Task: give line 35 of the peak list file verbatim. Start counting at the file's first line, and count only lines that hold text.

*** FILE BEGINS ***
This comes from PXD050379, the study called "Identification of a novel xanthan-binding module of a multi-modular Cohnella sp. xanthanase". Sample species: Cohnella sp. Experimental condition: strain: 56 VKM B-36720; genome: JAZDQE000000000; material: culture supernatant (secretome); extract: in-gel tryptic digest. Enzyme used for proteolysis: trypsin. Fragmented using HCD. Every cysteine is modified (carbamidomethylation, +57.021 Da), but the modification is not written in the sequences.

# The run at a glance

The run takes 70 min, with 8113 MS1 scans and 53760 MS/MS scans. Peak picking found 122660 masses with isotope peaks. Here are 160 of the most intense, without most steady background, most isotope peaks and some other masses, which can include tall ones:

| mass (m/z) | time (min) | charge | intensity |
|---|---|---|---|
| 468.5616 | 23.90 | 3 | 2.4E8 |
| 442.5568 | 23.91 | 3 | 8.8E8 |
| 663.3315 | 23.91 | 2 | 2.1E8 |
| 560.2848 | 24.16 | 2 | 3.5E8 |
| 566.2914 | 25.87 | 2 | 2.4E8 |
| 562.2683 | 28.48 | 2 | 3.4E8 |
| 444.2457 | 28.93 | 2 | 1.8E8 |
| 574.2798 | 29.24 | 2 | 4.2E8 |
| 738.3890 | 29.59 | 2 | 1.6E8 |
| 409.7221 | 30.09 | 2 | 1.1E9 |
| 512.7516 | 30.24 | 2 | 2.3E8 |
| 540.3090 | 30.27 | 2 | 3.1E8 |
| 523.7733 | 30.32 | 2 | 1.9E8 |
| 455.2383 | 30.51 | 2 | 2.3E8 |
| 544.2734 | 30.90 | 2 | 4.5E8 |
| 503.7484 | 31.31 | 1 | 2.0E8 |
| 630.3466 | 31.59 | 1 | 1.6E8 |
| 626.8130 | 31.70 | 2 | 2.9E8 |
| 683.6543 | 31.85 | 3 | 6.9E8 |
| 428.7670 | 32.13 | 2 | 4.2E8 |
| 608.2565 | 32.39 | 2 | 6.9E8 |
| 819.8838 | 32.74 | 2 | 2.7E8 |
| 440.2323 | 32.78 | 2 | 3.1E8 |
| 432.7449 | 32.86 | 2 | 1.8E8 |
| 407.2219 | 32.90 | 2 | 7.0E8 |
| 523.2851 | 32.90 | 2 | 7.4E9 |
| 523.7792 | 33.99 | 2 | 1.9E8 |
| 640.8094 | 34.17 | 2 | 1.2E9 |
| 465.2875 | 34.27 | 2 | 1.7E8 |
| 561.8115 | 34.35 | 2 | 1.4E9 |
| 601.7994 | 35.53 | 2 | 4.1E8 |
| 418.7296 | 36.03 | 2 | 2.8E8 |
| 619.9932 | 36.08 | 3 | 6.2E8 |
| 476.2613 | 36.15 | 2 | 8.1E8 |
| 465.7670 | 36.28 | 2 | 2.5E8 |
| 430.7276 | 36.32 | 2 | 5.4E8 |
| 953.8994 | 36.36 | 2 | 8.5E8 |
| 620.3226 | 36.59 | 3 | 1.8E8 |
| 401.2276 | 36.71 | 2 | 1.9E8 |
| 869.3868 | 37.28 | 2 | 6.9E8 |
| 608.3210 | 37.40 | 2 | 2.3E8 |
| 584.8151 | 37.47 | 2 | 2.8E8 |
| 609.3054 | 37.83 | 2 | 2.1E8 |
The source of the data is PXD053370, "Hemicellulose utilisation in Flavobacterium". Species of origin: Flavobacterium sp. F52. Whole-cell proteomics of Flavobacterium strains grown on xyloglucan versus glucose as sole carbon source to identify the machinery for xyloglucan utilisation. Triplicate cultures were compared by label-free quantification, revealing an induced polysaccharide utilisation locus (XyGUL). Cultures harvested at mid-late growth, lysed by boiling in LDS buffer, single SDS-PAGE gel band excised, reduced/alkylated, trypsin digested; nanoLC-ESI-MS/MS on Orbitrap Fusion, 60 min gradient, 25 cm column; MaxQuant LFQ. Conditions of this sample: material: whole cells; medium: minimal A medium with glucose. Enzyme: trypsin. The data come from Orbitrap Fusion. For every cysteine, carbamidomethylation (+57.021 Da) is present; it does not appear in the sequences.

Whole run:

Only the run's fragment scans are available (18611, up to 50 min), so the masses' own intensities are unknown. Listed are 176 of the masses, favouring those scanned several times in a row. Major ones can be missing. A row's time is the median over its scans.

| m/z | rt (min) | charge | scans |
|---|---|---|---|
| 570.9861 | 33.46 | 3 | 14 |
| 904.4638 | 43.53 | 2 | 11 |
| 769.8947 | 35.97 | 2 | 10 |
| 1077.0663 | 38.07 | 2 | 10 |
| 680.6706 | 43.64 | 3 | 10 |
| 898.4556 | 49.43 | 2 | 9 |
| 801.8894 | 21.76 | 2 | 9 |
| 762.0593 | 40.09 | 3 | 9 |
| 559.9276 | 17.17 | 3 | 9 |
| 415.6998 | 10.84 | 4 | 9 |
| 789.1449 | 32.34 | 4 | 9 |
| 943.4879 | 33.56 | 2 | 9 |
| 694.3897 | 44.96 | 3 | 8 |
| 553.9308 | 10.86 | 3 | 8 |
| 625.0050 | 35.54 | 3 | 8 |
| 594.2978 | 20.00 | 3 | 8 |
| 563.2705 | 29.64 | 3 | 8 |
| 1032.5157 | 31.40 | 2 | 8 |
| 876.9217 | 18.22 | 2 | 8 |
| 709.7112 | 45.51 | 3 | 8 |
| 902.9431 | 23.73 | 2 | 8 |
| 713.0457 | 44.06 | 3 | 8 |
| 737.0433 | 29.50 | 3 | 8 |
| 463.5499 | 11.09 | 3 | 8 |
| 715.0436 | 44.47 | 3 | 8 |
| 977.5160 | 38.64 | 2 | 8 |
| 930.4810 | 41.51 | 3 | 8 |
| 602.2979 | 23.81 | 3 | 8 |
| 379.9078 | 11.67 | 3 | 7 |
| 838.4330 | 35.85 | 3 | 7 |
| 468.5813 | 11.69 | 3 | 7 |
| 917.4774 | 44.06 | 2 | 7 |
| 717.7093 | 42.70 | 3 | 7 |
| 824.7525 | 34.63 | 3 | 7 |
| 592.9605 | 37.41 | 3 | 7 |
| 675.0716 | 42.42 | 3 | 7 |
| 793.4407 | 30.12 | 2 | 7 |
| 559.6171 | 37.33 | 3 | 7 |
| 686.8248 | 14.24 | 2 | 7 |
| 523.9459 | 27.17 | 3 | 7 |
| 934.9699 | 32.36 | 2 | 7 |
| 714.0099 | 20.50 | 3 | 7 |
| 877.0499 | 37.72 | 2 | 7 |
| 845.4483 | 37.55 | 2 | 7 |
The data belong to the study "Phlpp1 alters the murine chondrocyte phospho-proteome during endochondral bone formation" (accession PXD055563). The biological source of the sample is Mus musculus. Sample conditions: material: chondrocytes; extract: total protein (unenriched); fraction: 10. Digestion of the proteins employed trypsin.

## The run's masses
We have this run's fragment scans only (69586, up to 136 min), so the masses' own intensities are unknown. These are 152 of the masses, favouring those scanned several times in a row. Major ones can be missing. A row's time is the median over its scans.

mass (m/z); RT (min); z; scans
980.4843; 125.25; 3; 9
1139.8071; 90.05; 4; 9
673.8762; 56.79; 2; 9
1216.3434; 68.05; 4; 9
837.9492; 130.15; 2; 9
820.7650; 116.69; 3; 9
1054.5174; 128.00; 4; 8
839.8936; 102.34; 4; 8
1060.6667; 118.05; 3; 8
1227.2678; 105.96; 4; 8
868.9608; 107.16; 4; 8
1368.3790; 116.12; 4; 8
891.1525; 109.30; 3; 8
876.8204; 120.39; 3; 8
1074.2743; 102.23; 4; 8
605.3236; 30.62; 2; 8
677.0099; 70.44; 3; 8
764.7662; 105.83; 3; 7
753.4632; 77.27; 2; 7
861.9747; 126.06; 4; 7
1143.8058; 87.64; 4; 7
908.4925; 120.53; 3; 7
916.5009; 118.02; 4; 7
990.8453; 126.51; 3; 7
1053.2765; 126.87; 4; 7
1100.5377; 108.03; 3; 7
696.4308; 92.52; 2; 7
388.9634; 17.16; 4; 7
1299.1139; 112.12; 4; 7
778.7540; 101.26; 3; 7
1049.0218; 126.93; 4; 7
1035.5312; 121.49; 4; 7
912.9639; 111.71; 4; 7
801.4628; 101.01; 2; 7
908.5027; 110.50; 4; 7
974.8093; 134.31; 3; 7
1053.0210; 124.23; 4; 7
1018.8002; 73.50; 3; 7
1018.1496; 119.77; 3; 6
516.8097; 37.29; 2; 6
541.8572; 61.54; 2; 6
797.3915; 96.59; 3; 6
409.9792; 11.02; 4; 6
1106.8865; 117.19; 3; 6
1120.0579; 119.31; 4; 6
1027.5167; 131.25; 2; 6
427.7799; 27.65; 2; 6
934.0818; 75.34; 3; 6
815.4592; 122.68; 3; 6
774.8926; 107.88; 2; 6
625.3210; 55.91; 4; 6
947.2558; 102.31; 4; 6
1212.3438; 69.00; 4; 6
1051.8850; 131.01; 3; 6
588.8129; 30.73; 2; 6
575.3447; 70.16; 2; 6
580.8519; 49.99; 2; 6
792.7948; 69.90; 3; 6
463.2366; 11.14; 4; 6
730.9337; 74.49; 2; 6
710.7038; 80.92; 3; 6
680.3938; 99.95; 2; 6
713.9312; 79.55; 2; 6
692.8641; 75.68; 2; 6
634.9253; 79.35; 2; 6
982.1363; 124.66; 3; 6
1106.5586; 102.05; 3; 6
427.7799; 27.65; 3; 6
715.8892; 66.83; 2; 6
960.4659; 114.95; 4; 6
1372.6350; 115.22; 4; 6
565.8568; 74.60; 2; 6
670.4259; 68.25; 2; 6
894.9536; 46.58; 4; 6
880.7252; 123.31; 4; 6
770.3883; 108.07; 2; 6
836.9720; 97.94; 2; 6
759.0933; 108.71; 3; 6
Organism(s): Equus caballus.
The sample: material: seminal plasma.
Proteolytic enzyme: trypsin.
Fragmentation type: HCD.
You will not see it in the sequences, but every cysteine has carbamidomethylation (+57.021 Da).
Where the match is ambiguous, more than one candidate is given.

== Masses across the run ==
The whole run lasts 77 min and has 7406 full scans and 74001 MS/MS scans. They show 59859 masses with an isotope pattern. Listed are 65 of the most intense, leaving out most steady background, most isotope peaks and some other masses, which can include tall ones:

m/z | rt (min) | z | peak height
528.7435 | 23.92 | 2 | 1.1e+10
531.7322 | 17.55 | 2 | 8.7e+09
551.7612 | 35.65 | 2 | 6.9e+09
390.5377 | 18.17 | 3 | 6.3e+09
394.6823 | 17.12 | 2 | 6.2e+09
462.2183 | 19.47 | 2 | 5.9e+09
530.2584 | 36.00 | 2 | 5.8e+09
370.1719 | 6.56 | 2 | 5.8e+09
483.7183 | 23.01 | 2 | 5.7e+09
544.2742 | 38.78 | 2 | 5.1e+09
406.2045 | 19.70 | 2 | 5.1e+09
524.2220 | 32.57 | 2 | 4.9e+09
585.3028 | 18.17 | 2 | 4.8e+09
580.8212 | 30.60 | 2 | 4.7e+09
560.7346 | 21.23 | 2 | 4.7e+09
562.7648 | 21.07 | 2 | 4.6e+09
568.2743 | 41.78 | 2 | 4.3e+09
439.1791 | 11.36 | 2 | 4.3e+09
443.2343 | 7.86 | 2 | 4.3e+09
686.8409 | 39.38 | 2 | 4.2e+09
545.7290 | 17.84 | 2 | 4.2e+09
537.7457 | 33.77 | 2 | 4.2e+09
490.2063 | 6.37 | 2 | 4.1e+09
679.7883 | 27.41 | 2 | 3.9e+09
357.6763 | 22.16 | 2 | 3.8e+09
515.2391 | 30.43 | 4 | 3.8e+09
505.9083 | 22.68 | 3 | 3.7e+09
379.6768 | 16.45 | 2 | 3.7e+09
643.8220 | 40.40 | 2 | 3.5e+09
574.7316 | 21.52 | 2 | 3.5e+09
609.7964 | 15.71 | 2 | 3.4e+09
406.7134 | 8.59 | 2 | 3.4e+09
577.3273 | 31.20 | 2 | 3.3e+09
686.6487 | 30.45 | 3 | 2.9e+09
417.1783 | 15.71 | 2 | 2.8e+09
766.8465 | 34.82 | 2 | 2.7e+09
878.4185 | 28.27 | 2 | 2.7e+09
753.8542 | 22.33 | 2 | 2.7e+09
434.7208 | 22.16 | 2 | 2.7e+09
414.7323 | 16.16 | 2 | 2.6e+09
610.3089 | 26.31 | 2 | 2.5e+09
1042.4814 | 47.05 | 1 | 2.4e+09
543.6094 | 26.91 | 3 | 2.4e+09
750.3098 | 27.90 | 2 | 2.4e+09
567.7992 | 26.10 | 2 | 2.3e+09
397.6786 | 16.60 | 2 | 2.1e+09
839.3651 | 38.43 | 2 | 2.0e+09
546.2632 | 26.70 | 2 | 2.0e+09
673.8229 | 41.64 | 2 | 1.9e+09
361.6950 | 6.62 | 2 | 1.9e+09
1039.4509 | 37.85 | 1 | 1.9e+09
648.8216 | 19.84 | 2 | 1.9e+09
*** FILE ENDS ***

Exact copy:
| 561.8115 | 34.35 | 2 | 1.4E9 |